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0126 Serindia : vol.1
Serindia : vol.1 / Page 126 (Grayscale High Resolution Image)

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doi: 10.20676/00000183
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Plan of Kizkurghân ruins.

Construction of walls.


siderable difficulty. The ascent led first up steep talus slopes and then through a still more precipitous couloir of rock débris. The young guide accompanying us had never ascended before, superstitious fears keeping Sarikolis in general from visits to the ruins. Plentiful pieces of ancient-looking juniper wood (archa) strewed the higher slope, and allowed me to guess the construction of the old walls of which I caught glimpses above us, long before the height was gained. After reaching the neck, only fifteen to twenty feet broad and some fifty to sixty yards long, we had still to clamber up a height of about a hundred and fifty feet over an equally narrow arêie, and then I found my antiquarian surmise verified ; for the old walls rising before us (Fig. 28), along what proved the south-west rim of the highest of the series of terraces forming the top of the promontory, showed, as expected, the curious structural peculiarity of twigs and brushwood embedded in regular layers between courses of sun-dried bricks.6 A massive tower-like bastion, some twenty-five feet square, barred approach from the neck and the narrow crest continuing it eastwards. We managed, however, to scramble over its ruined side and then to cross, not without some difficulty, along the top of the decayed wall, about sixty feet long, which connected this outwork with the main defences. We then stood on the line of walls which was meant to defend the rim above mentioned, and first got a sight of the natural terraces with which the hill-top sloped away northward.

The walls from near the point just described could be traced first running to the north-west for over a hundred feet and then, near a massive corner bastion of which the summit measured about fifteen feet square (seen in Fig. 28), taking a turn to the north. For about a hundred and ninety feet on this alignment following the rocky crest the walls were clearly traceable, whether in their superstructure of sun-dried bricks or in foundations of large rough stones. For about a hundred and forty feet further north remains of walls were visible here and there by the precipitous edge, and where they ceased sheer natural rock walls took their place rendering all fortification unnecessary. Rising still to over twenty feet where in fair preservation, elsewhere decayed almost to their foundation, these walls had once completely protected that portion of the isolated hill-top facing westwards on which alone an attack could be attempted. But even on this side, excepting the narrow neck we had followed, the slopes were far too steep to be climbed by armed men in any numbers. Everywhere else sheer walls of rock descending for hundreds of feet formed unscalable natural defences. From the south-west rim the top of the hill sloped to the north and north-east in a series of terraces which, where they grew broader near the northern end of the line of walls, must have afforded ample space for structures of shelter. But these, having probably been built of rough stones, could be traced only in heaps of rubble in the position which the rapidly executed plan shows. At a point about twenty yards from the northernmost point of the walls the site of a tank, about thirty feet in diameter and closed northward by a thick stone wall, could be clearly made out. A second reservoir was recognizable towards the north rim of the sloping area.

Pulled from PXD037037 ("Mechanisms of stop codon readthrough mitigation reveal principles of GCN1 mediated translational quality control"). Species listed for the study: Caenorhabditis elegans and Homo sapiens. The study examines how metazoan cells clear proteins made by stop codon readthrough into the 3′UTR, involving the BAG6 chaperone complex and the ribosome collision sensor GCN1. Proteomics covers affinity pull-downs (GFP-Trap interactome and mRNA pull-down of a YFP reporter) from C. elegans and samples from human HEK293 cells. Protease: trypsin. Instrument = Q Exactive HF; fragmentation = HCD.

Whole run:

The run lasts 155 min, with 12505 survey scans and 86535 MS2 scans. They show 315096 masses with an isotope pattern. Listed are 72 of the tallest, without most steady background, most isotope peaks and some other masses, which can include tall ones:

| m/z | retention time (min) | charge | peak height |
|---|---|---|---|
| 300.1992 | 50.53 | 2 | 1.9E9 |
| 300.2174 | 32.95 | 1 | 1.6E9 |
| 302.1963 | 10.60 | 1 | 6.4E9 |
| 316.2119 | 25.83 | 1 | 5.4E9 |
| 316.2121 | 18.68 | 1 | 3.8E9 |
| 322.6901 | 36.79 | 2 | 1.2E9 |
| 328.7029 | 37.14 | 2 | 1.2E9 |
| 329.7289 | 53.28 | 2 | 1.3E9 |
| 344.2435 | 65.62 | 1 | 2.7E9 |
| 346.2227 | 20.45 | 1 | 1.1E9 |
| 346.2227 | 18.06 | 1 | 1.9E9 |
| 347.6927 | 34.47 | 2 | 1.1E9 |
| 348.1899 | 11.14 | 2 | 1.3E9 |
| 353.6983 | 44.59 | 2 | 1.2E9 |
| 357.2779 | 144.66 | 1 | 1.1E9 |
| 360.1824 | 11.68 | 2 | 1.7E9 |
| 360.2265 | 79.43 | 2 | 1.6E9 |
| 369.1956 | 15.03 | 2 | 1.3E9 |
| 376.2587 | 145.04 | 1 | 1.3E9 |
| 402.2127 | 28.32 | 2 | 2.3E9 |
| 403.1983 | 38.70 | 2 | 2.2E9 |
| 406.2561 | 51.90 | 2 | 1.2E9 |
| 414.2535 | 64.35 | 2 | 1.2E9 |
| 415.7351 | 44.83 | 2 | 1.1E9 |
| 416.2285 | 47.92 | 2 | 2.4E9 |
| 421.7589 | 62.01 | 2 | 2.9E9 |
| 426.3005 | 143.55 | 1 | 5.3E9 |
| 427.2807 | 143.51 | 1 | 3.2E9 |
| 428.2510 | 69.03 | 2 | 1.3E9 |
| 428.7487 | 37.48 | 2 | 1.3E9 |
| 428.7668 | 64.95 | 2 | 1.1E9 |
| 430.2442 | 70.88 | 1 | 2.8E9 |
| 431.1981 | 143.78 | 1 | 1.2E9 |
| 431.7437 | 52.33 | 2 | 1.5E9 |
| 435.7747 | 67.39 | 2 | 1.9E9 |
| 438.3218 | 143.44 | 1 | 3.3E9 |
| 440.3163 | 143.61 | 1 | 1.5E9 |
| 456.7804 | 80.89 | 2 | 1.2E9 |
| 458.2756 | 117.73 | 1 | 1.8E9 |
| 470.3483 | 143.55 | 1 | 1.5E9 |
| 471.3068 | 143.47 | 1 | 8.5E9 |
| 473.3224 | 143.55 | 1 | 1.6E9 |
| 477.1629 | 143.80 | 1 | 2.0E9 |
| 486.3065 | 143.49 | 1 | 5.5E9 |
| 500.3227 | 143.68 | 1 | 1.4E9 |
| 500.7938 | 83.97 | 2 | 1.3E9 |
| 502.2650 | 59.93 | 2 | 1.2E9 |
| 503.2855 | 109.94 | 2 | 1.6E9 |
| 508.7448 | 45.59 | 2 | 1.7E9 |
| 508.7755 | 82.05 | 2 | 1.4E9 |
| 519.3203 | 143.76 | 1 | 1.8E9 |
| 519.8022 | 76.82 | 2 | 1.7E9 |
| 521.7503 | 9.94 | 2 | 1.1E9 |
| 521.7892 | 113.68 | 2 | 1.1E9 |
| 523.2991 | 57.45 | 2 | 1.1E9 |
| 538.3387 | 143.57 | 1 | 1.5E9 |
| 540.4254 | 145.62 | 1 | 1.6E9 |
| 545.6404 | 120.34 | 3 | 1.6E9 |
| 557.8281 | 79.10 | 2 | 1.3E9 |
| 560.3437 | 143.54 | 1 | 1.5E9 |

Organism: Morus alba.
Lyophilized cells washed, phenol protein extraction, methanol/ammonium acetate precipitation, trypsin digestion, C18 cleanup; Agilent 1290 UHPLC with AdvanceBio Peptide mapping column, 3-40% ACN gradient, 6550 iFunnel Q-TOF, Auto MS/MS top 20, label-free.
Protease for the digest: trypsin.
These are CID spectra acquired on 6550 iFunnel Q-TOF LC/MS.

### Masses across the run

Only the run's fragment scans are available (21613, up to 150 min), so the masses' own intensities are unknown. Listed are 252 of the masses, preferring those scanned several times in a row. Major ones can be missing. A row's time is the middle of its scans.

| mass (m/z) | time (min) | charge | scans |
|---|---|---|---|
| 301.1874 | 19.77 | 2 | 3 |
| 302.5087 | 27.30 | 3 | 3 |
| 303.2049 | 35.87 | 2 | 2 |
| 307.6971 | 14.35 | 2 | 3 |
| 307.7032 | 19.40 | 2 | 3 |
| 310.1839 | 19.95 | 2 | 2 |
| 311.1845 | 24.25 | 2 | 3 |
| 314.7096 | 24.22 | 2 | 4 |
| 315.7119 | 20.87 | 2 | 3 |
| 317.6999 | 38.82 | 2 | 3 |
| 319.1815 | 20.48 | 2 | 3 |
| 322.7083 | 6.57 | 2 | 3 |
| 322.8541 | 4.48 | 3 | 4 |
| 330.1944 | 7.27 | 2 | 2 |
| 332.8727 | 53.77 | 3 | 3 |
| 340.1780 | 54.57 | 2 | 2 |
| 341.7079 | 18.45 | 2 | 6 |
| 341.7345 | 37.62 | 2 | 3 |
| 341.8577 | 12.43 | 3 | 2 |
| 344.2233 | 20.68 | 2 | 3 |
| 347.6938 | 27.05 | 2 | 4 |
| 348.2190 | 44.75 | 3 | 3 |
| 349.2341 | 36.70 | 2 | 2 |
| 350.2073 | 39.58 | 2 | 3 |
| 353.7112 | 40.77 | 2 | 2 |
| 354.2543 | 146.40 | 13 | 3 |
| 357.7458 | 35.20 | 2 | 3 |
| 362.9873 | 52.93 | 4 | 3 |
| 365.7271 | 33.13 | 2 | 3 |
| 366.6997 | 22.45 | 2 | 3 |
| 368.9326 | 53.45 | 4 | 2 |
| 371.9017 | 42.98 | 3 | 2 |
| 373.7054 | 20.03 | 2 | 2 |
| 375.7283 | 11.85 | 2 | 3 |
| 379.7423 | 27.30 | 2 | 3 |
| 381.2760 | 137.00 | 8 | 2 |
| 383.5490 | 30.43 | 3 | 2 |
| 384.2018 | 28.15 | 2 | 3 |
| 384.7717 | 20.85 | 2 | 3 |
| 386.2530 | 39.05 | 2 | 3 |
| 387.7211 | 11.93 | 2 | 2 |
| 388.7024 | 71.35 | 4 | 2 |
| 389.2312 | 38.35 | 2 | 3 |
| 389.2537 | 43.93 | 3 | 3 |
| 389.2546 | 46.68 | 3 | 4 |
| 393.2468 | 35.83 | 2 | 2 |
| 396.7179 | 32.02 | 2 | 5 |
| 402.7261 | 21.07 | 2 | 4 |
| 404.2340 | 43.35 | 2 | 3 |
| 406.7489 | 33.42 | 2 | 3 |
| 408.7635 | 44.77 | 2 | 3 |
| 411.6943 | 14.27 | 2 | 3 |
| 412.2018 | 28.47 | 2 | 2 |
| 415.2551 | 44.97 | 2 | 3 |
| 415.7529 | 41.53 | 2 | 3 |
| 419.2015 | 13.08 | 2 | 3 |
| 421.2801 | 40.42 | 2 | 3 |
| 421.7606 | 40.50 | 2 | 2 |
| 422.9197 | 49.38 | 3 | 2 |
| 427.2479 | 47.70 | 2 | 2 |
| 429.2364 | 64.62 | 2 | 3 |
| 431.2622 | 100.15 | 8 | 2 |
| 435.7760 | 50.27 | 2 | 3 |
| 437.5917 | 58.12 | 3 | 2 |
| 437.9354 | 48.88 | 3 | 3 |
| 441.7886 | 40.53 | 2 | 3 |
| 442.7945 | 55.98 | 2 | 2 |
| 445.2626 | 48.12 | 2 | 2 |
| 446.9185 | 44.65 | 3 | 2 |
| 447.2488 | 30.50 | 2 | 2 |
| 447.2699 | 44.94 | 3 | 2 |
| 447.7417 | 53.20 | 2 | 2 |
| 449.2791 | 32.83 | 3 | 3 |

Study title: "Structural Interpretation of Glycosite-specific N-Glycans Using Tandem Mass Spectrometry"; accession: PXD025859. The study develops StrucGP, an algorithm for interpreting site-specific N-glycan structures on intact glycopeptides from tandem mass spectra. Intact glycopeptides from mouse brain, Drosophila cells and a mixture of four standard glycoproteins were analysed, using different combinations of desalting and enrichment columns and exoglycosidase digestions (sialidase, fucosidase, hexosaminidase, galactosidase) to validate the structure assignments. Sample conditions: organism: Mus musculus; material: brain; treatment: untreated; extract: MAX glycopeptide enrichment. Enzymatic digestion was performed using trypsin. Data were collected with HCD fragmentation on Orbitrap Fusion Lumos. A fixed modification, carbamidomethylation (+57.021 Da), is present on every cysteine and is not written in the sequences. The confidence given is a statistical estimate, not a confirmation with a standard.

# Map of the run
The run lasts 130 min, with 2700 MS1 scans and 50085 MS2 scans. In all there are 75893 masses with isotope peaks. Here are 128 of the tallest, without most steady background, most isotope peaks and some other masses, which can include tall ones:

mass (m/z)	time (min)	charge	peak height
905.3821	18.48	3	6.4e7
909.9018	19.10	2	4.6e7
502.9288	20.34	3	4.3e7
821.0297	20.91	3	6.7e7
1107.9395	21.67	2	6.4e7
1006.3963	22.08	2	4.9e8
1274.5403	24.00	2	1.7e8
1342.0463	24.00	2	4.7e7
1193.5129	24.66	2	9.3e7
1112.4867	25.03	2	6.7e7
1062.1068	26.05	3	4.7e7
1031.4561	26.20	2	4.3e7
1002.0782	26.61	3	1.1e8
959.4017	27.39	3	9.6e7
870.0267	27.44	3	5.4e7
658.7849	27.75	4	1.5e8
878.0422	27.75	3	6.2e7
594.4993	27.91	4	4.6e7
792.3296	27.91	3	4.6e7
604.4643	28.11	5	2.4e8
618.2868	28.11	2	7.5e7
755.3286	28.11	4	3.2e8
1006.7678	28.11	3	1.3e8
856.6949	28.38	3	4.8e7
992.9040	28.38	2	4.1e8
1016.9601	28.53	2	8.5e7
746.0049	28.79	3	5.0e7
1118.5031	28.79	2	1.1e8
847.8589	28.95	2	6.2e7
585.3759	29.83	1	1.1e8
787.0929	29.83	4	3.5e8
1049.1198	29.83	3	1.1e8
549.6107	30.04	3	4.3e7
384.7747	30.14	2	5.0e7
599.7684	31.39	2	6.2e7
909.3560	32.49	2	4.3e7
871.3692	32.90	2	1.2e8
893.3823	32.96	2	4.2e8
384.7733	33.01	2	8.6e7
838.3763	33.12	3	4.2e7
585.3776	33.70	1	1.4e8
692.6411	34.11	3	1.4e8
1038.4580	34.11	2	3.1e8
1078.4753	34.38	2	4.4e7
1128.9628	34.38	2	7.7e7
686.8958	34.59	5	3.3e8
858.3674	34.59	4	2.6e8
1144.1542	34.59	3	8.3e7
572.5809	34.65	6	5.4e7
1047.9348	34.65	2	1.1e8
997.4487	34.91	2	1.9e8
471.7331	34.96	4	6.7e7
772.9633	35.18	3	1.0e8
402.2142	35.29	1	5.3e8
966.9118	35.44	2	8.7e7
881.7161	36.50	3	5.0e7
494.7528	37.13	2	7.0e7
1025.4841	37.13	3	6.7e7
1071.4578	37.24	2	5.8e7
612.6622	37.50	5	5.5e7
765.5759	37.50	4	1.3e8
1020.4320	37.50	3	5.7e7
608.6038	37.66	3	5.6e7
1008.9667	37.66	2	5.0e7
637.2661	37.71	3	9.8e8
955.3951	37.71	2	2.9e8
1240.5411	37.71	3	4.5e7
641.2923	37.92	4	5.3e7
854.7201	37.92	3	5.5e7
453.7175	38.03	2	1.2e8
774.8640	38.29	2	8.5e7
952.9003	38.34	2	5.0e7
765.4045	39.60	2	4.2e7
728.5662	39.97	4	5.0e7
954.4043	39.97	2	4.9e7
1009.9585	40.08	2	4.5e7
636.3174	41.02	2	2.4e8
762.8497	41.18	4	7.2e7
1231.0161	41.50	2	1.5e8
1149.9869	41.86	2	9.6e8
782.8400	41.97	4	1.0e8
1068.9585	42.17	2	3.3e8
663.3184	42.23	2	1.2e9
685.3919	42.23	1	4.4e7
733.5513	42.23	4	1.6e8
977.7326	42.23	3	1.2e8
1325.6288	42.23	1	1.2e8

The solid construction of the bastioned walls would alone have sufficed to prove a great antiquity for the site. Without this solidity the walls could not have retained a footing on such steep and difficult ground. They showed an average thickness of sixteen feet at the base near the corner bastion, and, apart from large rough slabs used in the foundations, consisted of remarkably regular and closely laid brickwork as seen in the photograph (Fig. 28). The bricks, sun-dried but solid enough, measured on the average fifteen by twelve inches, with a thickness of about five inches. Neither the material, a fine clay plentifully mixed with small pebbles, nor yet adequate water for making them, could have been obtained on the spot, and their transport to this height must have

6 In the photograph, Fig. 28, taken from the outlying bastion, these brushwood layers are clearly displayed by the curtain wall on the right which has lost its brick facing. But

they are present also between the brick courses of the better preserved bastion on the left.